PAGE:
“I’m not going to sit here and tell you that I wouldn’t enjoy getting extra money at the end of the year (for running all these calls),” Fisher said. “But at the same time, I’m not going tell you I’m going quit because, oh, they won’t pay me. It would just be a reward for giving back.”
Butterworth also supports a state-led, incentive-based program for volunteer firefighters. Act 172 of 2016, which lets Pennsylvania municipalities offer a tax credit to active members of volunteer fire companies and nonprofit EMS agencies, was a step in the right direction, he said.
But many volunteer fire departments, like Gregg Township, are so busy with the day-to-day operations that they don’t have much time to dedicate toward implementing incentive programs.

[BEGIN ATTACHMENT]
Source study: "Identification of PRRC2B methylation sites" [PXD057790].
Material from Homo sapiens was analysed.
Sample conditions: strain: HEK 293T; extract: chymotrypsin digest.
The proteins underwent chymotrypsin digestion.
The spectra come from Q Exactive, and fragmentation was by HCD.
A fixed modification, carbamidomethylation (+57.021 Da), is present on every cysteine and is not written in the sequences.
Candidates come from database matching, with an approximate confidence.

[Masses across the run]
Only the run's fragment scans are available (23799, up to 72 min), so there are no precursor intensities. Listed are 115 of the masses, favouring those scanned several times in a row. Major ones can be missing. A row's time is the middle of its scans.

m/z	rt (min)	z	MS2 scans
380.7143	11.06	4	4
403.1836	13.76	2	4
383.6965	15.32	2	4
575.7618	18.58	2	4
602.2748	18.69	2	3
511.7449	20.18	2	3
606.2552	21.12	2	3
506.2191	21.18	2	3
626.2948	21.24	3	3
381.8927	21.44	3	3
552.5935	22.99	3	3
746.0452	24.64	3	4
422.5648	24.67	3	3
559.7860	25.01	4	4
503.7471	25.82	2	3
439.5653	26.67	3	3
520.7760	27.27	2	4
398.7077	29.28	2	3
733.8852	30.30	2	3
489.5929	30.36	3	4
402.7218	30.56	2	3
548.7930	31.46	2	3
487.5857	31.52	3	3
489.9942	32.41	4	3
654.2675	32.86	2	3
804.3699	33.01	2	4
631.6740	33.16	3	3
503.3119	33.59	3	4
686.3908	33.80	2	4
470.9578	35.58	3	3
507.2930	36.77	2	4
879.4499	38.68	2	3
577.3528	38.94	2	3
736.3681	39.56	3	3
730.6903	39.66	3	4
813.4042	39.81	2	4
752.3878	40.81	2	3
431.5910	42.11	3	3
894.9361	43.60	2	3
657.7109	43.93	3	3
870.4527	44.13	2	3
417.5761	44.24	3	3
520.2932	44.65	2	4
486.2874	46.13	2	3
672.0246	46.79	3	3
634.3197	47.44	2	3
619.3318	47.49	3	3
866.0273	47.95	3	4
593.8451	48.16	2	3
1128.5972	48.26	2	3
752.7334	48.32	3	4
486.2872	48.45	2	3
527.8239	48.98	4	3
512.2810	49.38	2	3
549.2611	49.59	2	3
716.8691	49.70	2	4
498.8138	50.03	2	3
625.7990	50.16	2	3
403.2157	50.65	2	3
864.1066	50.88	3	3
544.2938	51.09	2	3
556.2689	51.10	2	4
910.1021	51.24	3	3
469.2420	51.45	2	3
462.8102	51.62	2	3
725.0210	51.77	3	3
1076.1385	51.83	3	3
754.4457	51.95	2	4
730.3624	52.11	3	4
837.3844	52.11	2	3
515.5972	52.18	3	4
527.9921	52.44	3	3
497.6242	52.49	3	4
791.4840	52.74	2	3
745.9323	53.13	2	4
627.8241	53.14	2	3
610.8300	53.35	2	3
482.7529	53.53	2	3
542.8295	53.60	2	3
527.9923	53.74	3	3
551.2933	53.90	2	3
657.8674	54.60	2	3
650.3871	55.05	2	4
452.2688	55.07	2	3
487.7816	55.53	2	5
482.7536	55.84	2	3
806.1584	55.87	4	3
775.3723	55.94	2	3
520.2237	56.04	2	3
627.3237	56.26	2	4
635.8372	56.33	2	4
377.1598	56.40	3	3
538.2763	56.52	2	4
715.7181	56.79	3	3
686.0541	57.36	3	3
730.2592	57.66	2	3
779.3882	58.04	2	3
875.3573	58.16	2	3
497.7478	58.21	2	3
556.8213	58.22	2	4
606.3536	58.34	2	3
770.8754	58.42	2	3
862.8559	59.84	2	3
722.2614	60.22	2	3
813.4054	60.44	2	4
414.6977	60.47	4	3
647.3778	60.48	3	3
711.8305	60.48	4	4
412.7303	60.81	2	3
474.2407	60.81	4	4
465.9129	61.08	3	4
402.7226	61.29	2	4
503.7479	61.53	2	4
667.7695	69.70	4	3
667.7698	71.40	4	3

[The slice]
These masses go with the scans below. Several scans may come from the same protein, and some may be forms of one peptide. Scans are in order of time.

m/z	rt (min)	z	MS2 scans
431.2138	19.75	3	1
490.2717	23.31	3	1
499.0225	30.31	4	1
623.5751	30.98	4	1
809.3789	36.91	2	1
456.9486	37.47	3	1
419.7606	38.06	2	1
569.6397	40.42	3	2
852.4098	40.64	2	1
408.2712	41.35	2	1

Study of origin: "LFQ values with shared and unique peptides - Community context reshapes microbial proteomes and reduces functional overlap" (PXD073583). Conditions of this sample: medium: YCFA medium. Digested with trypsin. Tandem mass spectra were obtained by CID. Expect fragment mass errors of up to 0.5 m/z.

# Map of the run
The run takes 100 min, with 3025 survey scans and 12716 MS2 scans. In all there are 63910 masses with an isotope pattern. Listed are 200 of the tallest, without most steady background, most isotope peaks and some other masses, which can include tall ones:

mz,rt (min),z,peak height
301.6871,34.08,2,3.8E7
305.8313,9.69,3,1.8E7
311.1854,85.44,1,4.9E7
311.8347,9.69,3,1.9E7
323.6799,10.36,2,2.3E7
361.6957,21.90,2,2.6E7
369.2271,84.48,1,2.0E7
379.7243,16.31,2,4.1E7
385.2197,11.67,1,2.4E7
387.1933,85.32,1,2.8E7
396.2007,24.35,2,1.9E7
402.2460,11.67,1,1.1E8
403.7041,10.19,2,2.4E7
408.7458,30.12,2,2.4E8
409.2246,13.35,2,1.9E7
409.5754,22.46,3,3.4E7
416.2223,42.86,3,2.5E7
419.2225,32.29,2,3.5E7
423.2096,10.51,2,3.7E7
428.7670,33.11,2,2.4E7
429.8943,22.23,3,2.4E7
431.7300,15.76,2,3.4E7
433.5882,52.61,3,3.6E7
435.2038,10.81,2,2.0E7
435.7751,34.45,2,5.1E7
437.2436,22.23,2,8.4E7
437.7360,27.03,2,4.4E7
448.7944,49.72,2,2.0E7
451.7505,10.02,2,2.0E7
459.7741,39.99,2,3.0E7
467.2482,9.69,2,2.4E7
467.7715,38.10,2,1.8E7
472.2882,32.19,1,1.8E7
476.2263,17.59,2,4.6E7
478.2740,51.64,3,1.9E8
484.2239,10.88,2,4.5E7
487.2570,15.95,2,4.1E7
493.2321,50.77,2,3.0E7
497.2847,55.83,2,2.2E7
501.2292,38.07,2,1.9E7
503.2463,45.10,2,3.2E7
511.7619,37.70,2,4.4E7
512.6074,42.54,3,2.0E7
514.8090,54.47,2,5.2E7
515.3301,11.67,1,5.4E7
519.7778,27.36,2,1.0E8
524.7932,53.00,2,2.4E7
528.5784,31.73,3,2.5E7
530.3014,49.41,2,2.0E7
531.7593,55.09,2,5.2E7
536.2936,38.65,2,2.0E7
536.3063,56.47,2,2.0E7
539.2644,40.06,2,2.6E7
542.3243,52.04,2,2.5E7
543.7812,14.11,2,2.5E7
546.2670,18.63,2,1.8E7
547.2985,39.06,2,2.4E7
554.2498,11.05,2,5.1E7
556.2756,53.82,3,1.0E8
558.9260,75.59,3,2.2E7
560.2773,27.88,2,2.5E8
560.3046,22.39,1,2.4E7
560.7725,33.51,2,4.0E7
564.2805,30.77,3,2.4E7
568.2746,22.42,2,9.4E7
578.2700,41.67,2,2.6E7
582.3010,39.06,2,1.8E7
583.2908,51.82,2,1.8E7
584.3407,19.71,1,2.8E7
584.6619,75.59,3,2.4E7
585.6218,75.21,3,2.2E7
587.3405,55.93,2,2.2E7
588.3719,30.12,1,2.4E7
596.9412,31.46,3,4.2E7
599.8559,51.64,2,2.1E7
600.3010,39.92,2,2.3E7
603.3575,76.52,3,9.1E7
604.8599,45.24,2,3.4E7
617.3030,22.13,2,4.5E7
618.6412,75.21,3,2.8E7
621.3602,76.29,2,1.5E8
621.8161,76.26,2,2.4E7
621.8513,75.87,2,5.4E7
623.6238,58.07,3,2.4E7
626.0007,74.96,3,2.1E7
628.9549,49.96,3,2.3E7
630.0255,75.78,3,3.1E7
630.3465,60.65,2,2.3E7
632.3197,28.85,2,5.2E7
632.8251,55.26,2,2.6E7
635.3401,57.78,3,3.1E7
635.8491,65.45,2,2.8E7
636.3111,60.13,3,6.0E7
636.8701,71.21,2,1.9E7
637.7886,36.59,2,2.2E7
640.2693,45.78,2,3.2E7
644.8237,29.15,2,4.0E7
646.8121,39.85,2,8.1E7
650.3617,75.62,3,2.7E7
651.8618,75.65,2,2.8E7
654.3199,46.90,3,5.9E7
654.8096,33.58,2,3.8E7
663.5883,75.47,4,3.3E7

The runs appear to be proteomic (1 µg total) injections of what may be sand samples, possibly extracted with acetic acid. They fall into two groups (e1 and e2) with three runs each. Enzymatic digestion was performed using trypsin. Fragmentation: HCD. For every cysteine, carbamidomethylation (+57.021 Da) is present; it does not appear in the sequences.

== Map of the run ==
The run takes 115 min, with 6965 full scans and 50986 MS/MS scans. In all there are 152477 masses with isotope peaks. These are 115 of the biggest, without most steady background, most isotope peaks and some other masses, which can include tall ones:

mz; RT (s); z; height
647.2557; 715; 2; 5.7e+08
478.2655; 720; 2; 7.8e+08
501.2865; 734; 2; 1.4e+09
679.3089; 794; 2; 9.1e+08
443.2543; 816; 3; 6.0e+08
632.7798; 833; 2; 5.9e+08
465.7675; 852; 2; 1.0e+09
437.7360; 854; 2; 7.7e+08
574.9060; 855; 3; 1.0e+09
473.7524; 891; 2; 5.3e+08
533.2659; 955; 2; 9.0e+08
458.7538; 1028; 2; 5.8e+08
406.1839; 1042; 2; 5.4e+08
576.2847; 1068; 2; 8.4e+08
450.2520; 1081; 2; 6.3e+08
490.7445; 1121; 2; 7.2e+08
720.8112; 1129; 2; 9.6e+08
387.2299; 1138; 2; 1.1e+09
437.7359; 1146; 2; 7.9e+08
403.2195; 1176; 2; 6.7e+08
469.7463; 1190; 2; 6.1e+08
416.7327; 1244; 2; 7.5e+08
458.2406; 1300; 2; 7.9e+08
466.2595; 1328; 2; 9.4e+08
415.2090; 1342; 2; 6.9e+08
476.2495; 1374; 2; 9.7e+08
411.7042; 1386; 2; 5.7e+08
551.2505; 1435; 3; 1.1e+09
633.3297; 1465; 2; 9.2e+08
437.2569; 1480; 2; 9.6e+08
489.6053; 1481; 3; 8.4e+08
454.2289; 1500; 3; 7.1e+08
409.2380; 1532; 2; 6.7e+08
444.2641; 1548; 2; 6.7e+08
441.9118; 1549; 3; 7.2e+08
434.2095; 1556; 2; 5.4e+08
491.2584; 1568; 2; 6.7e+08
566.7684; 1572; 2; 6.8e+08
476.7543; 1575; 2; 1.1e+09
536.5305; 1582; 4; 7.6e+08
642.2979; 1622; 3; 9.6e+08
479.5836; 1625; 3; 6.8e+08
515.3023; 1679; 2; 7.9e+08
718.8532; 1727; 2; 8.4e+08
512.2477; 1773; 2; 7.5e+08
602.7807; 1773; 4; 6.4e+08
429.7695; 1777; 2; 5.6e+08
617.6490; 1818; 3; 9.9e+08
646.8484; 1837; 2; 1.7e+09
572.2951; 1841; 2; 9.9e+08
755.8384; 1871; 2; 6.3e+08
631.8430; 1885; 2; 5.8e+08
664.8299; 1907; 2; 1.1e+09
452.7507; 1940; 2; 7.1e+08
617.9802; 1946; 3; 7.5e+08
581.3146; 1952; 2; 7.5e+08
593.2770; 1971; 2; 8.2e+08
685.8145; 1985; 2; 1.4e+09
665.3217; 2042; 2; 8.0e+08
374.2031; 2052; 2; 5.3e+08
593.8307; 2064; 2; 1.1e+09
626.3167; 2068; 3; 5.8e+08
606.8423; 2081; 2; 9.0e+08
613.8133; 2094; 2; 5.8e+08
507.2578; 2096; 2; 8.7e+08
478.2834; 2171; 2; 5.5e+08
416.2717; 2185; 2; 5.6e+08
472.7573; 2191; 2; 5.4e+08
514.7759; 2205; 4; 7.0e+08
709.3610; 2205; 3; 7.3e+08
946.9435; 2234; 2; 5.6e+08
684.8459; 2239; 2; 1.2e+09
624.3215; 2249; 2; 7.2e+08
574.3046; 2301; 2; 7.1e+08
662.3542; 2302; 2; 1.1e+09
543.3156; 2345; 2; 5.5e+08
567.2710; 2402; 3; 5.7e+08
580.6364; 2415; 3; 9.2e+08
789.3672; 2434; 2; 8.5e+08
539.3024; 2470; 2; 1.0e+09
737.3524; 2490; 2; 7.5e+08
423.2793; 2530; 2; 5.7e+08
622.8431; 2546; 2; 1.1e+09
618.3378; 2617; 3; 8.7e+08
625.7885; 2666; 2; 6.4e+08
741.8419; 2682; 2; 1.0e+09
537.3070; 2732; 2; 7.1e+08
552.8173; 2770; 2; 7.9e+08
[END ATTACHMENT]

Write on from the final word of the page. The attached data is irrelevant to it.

“We haven’t done (incentives) yet. I’d like to talk to the township about that,” said Breon, the fire chief. “ ... I’m a firm believer ... that volunteers should be rewarded in some way, somehow.”
Like many other fire companies, the two Philipsburg companies — Hope and Reliance — have begun fundraising efforts that are as much about embedding themselves in the communities as they are about raising funds.
Butterworth hopes those pushes will form incentives for community members to join the fire department.
There’s an event for every season. At Halloween, firefighters hand out free hot dogs. At the Christmas celebration in Philipsburg, volunteer firefighters sell hot chocolate and sponsor a few local families for the holiday season. For Valentine’s Day, volunteers hand dip chocolate covered strawberries to sell. And in the spring comes March Money Madness, with a chance to win several cash prizes.